Making the decision to get a divorce is one of the most stressful decisions that one can face in life. There are always a lot of questions about how it will affect you financially and emotionally, if you have children, then the questions expand exponentially. This blog is intended to simply address the procedure for starting a divorce case in Michigan. Of course, we always recommend that before you actually initiate a divorce, even if you do not intend to use an attorney throughout the process, that you at least schedule a consultation with a Michigan divorce lawyer to protect your best interests.
How Do I Get the Case Started?
In order to get a case started, you must file a complaint for divorce and a summons with the appropriate court. In Michigan, divorces are handled by the Family Division of the Circuit Court. In Oakland County, the court is located at 1200 Telegraph, Pontiac; Macomb County, 40 North Main Street, Mt. Clemens; and Wayne, the Coleman A. Young Memorial Center. You will be the Plaintiff if you start the case, and your spouse will be the Defendant. You must have a copy of the summons and the complaint served on the Defendant and file a Proof of Service with the court stating when, how and with what you served the Defendant.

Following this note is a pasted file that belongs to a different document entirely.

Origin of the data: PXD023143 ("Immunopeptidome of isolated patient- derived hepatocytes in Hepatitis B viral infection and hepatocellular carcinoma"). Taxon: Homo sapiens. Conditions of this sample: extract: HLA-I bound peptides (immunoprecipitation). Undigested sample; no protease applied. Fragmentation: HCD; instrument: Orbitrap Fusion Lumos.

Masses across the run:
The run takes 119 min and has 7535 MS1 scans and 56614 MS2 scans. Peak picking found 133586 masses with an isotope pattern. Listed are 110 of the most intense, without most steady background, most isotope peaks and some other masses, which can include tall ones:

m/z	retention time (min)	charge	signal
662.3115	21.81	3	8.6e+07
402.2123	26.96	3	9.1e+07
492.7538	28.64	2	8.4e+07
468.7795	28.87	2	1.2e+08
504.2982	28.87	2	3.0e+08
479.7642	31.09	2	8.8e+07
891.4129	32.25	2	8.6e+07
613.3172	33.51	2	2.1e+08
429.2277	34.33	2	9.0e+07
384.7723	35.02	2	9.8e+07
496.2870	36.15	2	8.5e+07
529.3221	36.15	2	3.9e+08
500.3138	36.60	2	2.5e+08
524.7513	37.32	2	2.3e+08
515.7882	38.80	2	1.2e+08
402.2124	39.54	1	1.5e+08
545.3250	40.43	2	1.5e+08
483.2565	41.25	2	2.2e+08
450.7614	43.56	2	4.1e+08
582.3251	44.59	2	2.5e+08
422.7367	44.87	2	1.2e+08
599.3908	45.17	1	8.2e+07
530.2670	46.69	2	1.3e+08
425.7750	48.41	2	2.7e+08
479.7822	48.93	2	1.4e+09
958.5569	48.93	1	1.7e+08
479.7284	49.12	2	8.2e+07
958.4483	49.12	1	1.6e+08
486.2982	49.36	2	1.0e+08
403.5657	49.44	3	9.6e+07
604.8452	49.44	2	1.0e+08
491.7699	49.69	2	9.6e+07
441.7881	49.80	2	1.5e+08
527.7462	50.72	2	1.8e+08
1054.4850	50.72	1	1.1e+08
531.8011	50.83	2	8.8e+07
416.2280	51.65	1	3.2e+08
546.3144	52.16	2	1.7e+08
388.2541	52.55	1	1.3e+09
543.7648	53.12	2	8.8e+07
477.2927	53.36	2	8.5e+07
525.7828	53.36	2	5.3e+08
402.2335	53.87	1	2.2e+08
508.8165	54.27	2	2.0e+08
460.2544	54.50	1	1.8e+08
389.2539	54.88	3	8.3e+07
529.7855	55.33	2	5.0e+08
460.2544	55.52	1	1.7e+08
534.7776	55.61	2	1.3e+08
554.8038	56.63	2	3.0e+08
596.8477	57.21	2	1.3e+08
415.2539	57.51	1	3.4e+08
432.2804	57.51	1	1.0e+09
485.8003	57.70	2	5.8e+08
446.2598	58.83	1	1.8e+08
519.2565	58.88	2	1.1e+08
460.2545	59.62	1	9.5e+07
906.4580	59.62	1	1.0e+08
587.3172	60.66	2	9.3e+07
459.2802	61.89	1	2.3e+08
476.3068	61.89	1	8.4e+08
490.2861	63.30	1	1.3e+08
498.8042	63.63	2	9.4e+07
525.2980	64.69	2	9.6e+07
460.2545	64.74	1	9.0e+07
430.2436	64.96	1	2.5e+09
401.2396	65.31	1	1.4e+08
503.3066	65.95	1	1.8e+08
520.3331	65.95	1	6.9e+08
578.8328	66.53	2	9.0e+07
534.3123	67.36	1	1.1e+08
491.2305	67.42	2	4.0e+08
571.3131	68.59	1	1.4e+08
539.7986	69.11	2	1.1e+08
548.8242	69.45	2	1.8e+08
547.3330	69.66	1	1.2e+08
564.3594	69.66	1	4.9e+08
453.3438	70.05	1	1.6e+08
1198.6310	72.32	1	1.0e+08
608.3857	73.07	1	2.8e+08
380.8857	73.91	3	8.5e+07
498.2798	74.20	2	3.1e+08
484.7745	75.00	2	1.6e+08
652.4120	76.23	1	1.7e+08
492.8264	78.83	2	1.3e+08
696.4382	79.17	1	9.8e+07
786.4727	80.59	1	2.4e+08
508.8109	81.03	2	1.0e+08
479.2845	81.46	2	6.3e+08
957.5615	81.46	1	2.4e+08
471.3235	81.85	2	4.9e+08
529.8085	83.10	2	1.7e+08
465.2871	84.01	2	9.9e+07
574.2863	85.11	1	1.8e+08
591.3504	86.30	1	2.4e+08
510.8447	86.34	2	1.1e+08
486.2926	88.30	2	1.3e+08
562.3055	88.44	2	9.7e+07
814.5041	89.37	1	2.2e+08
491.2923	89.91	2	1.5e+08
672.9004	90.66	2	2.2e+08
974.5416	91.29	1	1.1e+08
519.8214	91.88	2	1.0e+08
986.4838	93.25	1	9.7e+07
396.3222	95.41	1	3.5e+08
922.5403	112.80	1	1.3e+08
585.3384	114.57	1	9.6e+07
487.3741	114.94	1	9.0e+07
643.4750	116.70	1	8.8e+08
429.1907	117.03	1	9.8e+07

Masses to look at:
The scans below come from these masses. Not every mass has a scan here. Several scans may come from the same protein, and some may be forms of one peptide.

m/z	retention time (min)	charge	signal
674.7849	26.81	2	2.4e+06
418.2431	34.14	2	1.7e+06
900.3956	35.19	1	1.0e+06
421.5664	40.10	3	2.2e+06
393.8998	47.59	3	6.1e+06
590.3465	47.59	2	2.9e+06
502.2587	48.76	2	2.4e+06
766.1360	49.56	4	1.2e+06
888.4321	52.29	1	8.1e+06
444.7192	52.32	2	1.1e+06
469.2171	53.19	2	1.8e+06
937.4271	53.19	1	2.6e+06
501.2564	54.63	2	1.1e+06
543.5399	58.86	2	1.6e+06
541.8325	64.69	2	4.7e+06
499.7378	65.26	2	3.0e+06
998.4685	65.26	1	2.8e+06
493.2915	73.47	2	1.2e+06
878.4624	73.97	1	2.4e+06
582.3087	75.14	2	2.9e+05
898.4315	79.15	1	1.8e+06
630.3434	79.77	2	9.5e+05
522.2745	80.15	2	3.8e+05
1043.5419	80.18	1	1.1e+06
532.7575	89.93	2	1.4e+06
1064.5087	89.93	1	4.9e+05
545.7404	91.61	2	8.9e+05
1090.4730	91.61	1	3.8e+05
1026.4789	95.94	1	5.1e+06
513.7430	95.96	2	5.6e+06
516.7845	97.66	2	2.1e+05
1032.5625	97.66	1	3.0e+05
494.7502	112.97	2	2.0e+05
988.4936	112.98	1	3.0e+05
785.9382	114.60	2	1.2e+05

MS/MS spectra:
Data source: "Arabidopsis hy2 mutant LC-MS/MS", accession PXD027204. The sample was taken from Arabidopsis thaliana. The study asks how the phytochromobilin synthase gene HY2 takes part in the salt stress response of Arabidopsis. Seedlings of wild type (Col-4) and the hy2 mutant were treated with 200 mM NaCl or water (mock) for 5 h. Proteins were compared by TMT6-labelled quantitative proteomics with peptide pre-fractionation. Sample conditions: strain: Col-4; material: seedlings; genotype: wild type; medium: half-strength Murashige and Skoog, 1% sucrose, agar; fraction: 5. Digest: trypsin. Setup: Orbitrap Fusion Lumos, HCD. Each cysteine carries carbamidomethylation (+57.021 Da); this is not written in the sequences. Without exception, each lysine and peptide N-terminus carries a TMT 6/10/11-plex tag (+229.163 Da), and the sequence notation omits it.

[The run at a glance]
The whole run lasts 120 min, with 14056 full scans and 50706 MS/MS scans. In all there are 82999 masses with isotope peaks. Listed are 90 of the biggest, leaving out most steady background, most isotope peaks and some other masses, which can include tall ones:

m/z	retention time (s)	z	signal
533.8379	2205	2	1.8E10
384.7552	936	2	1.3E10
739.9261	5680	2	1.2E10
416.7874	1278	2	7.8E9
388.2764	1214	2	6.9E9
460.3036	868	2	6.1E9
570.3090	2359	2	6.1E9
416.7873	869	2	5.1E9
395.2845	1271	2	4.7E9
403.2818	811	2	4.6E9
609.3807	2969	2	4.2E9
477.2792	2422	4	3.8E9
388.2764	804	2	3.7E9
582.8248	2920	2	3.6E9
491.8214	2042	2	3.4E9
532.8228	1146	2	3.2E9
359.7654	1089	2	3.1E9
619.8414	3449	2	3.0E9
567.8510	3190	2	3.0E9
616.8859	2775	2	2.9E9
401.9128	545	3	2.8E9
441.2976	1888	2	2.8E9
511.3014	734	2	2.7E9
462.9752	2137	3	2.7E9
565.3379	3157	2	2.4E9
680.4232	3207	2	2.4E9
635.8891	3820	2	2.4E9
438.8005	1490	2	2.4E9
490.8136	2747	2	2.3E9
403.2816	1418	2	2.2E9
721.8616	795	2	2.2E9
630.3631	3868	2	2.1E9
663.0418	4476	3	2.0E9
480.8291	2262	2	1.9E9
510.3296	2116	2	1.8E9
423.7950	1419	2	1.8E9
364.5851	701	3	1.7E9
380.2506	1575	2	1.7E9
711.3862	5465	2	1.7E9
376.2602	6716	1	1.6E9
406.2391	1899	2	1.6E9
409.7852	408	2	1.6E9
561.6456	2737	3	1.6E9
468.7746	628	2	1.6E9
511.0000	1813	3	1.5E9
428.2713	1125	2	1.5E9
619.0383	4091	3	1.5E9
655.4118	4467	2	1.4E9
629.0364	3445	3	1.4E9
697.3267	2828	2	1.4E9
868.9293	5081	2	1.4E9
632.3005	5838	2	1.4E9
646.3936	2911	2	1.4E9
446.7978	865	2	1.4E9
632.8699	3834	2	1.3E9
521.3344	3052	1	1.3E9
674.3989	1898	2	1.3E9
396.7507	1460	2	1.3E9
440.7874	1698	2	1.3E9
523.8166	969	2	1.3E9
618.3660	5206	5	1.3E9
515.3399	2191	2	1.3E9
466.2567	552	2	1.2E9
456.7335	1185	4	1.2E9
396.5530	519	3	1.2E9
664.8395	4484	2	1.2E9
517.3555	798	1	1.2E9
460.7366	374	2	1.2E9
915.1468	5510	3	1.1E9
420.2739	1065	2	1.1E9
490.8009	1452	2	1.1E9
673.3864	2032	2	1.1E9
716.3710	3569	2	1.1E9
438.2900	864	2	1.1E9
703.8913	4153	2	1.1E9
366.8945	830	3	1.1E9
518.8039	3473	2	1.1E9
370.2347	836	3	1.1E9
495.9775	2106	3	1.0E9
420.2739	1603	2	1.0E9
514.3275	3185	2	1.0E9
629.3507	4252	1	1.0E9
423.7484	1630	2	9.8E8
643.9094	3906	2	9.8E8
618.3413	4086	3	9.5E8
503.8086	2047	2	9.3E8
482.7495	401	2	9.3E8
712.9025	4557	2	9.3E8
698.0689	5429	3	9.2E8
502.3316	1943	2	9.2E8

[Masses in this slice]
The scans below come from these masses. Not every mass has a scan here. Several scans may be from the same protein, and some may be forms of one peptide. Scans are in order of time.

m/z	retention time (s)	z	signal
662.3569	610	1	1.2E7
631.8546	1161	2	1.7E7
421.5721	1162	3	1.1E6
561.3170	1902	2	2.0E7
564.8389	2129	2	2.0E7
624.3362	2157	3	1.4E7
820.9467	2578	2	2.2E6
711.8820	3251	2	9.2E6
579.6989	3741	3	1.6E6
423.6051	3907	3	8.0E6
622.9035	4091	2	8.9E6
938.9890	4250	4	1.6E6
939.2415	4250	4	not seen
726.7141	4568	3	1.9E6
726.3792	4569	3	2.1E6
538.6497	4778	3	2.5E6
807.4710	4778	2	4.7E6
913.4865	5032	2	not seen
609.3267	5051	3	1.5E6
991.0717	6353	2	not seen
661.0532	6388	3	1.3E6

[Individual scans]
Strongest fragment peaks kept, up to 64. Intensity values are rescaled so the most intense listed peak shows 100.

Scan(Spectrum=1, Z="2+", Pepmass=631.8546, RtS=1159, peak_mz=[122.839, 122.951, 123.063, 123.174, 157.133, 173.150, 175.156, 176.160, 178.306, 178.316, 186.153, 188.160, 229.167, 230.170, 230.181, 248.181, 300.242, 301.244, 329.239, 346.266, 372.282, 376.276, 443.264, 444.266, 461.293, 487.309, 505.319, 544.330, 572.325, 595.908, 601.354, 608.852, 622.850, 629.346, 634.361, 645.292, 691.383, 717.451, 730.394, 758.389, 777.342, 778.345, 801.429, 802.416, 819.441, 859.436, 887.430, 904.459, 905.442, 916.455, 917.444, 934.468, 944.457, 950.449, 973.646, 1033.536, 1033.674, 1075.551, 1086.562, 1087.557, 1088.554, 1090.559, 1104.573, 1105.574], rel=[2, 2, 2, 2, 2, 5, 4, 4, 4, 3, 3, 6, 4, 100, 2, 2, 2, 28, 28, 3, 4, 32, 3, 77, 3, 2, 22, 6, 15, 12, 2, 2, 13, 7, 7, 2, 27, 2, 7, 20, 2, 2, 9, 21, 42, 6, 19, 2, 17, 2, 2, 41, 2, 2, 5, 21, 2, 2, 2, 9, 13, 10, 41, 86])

If you have children, you will have to file some additional documents, including but not limited to a Verified Statement form that requires you to provide information to the court and friend of the court about your family. The court will schedule an Early Intervention Conference and a Settlement Conference at the time you file the complaint and all courts in Michigan should provide you with a Friend of the Court Handbook. You are required to serve all of these documents on the Defendant and provide a proof of service to the court that you have done so.
That is the basic procedure for starting a case in Michigan. However, the best thing to do when you are considering a divorce is to meet with a local attorney that practices in the area of family law. This should be done sooner rather than later so the attorney can provide you with some information and some guidance that can help you with the decision. You should do this even if you believe that your divorce will be amicable so that you at least know your rights and how the courts may view your case differently.
Contact a Michigan Divorce Lawyer for More Information
If you have questions about family law, contact our Michigan divorce lawyers for a confidential consultation. We are here to help you with family law matters, including divorce, alimony, custody and support payments.